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The phenotypic and genetic basis of browsing resistance of Eucalyptus globulus to marsupial herbivores

posted on 2023-05-27, 15:46 authored by O'Reilly-Wapstra, J
Significant phenotypic variation in plant resistance to herbivores occurs between and within many plant species. Plant secondary metabolites play a major role in conferring resistance to many herbivores, and intraspecific variation in plant resistance can be influenced by both genetic and environmental variation. The evolutionary and mechanistic processes behind variation in plant resistance in many systems is still unknown, particularly in relation to plant/mammalian herbivore interactions. In this thesis, intraspecific variation in resistance of Eucalyptus globulus to mammaJian herbivore browsing was investigated and the mechanistic and genetic basis of this variation examined. There was significant genetic variation in resistance of E. globulus to browsing by the common brushtail possum (Trichosurus vulpecula) and the red-bellied pademelon (Thylogale billardierii). Browsing damage was assessed on coppiced juvenile foliage of trees of known genetic stock grown in a common environment field trial. There was significant genetic variation in plant resistance amongst geographically distinct populations at the race, locality and family levels. These results were confirmed in a captive feeding trial where there was significant genetic variation in resistance among E. globulus localities (populations). The characteristics responsible for the intraspecific variation in resistance of juvenile coppiced E. globulus foliage were then investigated. There was significant phenotypic variation in foliage chemistry between individual plants. Sideroxylonals, a group of formylated phloroglucinol compounds (FPCs), accounted for the greatest amount of the observed variation in intake of foliage by T vulpecula. Variation in these compounds explained the significant genetic based differences in browsing resistance between different populations within E. globulus. These results may offer some evidence for the potential importance of mammalian herbivores as selective agents on the evolution of plant resistance within Eucalyptus. Hybridisation in plants offers an ideal opportunity to investigate evolutionary processes influencing plant/herbivore interactions. including, for example, the mode of inheritance of plant resistance. The inheritance of resistance to browsing by T. vulpecula and the inheritance of the defensive plant compounds of three year old juvenile E. globulus foliage were investigated using known hybrid progeny (pure parental intra-race hybrids and inter-race F1 hybrids) of two genetically differentiated geographical races (north eastern Tasmanian race and south-eastern Tasmanian race) of E. globulus. The results indicate that the F 1 hybrid was intermediate in resistance, compared to the parental hybrids, suggesting an additive pattern of inheritance of browsing resistance to T. vulpecula. In this foliage the concentration of FPCs was low and the combined effects of condensed tannins and essential oils appeared to explain the pattern of resistance of these hybrids. Effects of variability in plant genotype and in environmental conditions within a population can influence resistance of plants independently and/or can exhibit a genotype-by-environmental interaction. The effects of environmental variability (two nutrient treatments; high and low) on the genetic based expression of defensive chemistry and resistance of two E. globulus genotypes (St. Helens and Blue Gum Hill) to browsing by T. vulpecula was examined. While no significant independent genotype and environmental effects on intake of E. globulus seedling foliage were evident, there was a genotype-by-environment interaction. Genetic differences between the two populations was only expressed under the low nutrient regime. Significant independent effects of genotype and nutrient treatment were observed for primary and secondary leaf chemistry. Finally, the feasibility of using near infrared reflectance spectroscopy (NIR.S) as an accurate tool to rapidly predict the nitrogen content and the resistance to browsing by T. vulpecula of individual E. globulus trees was investigated. Two successful calibration equations were developed (one for nitrogen and one for intake (resistance)) !hat met all statistical requirements, suggesting that these models were useful in predicting nitrogen content and resistance of new E. globulus trees. Independent validation of the nitrogen calibration equation showed that the model was successful at predicting nitrogen content of new E. globulus foliage. However, independent validation of the calibration equation for intake was unsuccessful. We suggest that a change in the defensive chemical profile across seasons, resulted in poor independent validation of the intake calibration model. We discuss the importance of using independent validation when assessing the predictive power of a calibration model and argue that with refinement in specific systems, NIRS can be used as a powerful, rapid tool in predicting resistance of trees to browsing herbivores.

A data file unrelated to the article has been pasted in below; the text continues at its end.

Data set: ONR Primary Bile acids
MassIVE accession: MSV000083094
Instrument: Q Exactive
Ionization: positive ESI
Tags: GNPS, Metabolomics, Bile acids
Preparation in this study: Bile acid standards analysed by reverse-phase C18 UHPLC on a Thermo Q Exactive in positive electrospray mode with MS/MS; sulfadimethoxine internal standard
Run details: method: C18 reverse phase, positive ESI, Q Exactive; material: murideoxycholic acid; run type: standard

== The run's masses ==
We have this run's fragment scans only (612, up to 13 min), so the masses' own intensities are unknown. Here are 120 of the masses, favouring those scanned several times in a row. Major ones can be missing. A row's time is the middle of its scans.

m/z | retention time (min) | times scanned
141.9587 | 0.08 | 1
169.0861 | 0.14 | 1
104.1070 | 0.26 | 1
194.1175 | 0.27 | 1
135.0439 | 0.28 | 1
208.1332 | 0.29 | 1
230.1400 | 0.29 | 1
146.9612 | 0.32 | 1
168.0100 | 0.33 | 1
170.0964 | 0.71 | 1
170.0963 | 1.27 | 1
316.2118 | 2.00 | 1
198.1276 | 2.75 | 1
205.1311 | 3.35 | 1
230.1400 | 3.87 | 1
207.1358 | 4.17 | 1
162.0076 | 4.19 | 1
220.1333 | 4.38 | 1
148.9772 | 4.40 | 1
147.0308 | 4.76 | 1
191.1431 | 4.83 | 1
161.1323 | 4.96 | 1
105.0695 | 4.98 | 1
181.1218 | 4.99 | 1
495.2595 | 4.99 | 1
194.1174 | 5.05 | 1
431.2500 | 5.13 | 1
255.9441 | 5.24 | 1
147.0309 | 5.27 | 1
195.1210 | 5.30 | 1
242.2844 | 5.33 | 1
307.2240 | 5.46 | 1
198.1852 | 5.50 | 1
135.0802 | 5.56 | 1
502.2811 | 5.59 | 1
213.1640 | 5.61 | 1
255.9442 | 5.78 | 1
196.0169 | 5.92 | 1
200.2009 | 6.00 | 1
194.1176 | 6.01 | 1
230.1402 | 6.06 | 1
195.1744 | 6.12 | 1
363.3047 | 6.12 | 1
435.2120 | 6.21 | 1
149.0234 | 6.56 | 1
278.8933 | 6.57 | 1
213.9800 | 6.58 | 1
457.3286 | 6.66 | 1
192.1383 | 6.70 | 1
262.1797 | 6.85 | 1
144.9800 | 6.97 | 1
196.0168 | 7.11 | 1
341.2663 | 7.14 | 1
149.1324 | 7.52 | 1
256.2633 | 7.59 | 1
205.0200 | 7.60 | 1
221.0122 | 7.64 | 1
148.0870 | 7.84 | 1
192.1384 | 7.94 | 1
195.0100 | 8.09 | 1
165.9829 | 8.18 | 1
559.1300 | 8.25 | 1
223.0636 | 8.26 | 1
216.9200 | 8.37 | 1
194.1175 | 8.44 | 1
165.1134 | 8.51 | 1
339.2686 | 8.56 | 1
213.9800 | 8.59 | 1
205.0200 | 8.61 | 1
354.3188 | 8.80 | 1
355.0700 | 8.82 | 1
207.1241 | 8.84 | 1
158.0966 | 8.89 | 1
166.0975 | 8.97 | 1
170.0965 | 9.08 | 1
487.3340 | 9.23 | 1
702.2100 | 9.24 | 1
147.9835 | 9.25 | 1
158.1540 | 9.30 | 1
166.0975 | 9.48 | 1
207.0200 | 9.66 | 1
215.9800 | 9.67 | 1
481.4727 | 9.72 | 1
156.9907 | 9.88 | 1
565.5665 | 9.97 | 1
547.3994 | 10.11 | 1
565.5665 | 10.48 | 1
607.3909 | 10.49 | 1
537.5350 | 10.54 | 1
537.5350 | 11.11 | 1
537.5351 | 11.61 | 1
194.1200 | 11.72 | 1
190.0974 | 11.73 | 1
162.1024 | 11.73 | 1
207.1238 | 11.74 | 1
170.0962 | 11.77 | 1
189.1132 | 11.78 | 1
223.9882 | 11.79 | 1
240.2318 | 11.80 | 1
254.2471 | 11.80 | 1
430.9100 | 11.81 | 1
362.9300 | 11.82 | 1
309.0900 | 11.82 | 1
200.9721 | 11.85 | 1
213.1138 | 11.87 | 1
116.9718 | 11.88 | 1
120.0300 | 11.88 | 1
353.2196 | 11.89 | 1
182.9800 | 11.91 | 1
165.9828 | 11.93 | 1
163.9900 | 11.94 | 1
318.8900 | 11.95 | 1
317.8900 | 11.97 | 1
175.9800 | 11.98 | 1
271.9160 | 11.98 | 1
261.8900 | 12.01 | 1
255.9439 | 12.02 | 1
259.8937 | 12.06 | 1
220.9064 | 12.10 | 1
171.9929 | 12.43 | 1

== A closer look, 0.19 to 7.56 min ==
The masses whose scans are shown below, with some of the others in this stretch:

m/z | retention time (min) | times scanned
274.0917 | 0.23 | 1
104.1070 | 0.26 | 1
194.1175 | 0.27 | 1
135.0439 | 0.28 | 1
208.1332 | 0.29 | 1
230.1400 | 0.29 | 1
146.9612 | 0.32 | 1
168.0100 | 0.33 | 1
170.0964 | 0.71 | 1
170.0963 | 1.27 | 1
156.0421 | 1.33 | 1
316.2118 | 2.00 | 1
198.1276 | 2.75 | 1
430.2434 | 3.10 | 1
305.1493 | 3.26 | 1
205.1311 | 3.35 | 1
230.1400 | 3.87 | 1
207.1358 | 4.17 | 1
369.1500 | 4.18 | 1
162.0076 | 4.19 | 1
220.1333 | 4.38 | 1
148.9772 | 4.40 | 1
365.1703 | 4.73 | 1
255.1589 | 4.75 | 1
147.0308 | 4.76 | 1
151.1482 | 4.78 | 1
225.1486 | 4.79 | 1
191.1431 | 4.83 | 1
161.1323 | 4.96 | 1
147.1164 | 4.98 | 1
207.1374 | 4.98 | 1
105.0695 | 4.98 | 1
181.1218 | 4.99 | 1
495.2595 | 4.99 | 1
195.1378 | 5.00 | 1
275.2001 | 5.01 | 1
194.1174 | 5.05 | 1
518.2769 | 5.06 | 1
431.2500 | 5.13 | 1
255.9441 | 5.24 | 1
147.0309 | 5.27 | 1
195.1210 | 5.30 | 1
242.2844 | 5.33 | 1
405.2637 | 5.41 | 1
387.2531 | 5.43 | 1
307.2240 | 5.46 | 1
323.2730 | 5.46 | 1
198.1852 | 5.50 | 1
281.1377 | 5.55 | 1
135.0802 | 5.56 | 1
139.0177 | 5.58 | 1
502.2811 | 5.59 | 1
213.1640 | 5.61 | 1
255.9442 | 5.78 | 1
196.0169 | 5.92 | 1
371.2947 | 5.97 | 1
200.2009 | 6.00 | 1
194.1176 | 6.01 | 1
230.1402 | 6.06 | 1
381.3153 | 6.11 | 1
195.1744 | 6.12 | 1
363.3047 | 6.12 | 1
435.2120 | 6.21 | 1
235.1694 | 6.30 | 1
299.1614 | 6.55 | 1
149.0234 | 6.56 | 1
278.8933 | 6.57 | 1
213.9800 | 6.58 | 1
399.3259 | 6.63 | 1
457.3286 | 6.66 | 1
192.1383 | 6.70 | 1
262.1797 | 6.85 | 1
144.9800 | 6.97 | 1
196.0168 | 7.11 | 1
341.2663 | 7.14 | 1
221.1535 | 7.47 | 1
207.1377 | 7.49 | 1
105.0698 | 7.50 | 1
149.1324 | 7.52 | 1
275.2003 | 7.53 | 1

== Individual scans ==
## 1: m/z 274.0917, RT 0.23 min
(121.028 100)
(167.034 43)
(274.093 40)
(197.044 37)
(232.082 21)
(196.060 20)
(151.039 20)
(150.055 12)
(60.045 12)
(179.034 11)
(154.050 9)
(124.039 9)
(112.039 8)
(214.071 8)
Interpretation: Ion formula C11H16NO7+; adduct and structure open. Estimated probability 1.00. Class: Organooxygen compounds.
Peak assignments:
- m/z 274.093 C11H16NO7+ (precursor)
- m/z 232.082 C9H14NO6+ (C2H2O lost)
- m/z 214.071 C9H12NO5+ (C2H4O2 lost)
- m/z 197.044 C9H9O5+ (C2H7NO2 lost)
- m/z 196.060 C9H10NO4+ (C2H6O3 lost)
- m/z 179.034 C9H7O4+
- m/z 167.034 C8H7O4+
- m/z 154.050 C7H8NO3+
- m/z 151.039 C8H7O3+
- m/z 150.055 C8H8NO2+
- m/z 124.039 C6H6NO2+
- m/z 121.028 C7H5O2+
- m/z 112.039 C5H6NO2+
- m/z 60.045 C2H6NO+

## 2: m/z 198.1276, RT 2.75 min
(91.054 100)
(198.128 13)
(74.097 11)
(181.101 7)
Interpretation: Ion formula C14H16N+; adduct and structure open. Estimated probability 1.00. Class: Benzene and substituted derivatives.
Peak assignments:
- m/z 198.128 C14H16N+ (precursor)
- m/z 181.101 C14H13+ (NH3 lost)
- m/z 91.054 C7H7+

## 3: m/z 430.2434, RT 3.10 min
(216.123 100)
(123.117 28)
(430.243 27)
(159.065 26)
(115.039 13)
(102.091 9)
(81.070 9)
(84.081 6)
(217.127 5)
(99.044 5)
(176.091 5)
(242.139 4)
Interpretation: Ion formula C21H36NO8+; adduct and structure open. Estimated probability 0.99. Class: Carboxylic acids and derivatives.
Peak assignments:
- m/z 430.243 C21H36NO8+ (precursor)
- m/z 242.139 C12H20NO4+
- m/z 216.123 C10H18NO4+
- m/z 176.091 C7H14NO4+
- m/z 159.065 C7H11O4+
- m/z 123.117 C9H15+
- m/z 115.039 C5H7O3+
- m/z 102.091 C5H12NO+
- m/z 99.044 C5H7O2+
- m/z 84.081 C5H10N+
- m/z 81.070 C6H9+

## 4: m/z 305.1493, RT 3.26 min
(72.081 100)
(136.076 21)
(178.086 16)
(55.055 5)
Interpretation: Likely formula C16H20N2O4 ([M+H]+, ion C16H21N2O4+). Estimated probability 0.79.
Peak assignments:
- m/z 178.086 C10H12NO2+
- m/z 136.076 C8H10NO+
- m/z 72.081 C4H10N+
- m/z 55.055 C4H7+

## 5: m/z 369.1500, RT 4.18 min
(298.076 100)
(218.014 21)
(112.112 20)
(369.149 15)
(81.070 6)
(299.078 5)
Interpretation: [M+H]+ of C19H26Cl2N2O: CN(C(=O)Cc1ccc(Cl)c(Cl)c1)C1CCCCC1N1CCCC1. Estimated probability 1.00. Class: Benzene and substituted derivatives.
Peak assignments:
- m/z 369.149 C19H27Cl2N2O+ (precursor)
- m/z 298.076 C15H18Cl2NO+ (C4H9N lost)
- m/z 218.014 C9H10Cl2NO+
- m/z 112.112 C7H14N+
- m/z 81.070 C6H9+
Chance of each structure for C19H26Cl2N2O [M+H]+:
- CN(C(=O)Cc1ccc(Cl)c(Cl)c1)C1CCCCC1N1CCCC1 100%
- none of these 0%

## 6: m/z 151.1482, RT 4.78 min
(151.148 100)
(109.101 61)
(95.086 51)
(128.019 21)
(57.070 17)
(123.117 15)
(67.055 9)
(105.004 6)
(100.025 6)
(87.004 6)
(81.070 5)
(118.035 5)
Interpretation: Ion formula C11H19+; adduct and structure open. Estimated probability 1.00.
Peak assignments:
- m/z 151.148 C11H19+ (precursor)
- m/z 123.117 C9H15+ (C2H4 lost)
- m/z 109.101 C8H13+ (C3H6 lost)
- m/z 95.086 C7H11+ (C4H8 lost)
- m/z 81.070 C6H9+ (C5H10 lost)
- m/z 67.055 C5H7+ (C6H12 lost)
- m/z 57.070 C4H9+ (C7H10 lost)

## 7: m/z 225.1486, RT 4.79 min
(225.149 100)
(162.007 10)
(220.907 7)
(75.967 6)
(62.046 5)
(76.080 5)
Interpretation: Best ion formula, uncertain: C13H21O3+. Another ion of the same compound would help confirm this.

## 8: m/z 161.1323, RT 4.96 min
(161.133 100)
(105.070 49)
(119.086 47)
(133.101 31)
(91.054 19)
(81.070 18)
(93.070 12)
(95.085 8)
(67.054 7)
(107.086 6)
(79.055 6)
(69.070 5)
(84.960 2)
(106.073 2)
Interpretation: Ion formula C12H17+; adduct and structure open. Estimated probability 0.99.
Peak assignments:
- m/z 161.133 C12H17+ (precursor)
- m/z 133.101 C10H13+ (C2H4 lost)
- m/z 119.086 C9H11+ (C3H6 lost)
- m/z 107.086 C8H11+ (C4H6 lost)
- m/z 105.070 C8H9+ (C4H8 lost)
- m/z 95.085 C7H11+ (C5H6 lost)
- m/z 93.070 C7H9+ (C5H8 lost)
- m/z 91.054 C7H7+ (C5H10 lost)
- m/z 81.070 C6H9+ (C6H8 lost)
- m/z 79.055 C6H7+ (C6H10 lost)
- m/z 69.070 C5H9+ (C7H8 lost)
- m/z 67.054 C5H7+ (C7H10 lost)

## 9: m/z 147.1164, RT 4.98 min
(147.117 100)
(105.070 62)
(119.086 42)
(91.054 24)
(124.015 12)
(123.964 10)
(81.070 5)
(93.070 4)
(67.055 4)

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Copyright 2004 the author - The University is continuing to endeavour to trace the copyright owner(s) and in the meantime this item has been reproduced here in good faith. We would be pleased to hear from the copyright owner(s). Thesis (Ph.D.)--University of Tasmania, 2004. Includes bibliographical references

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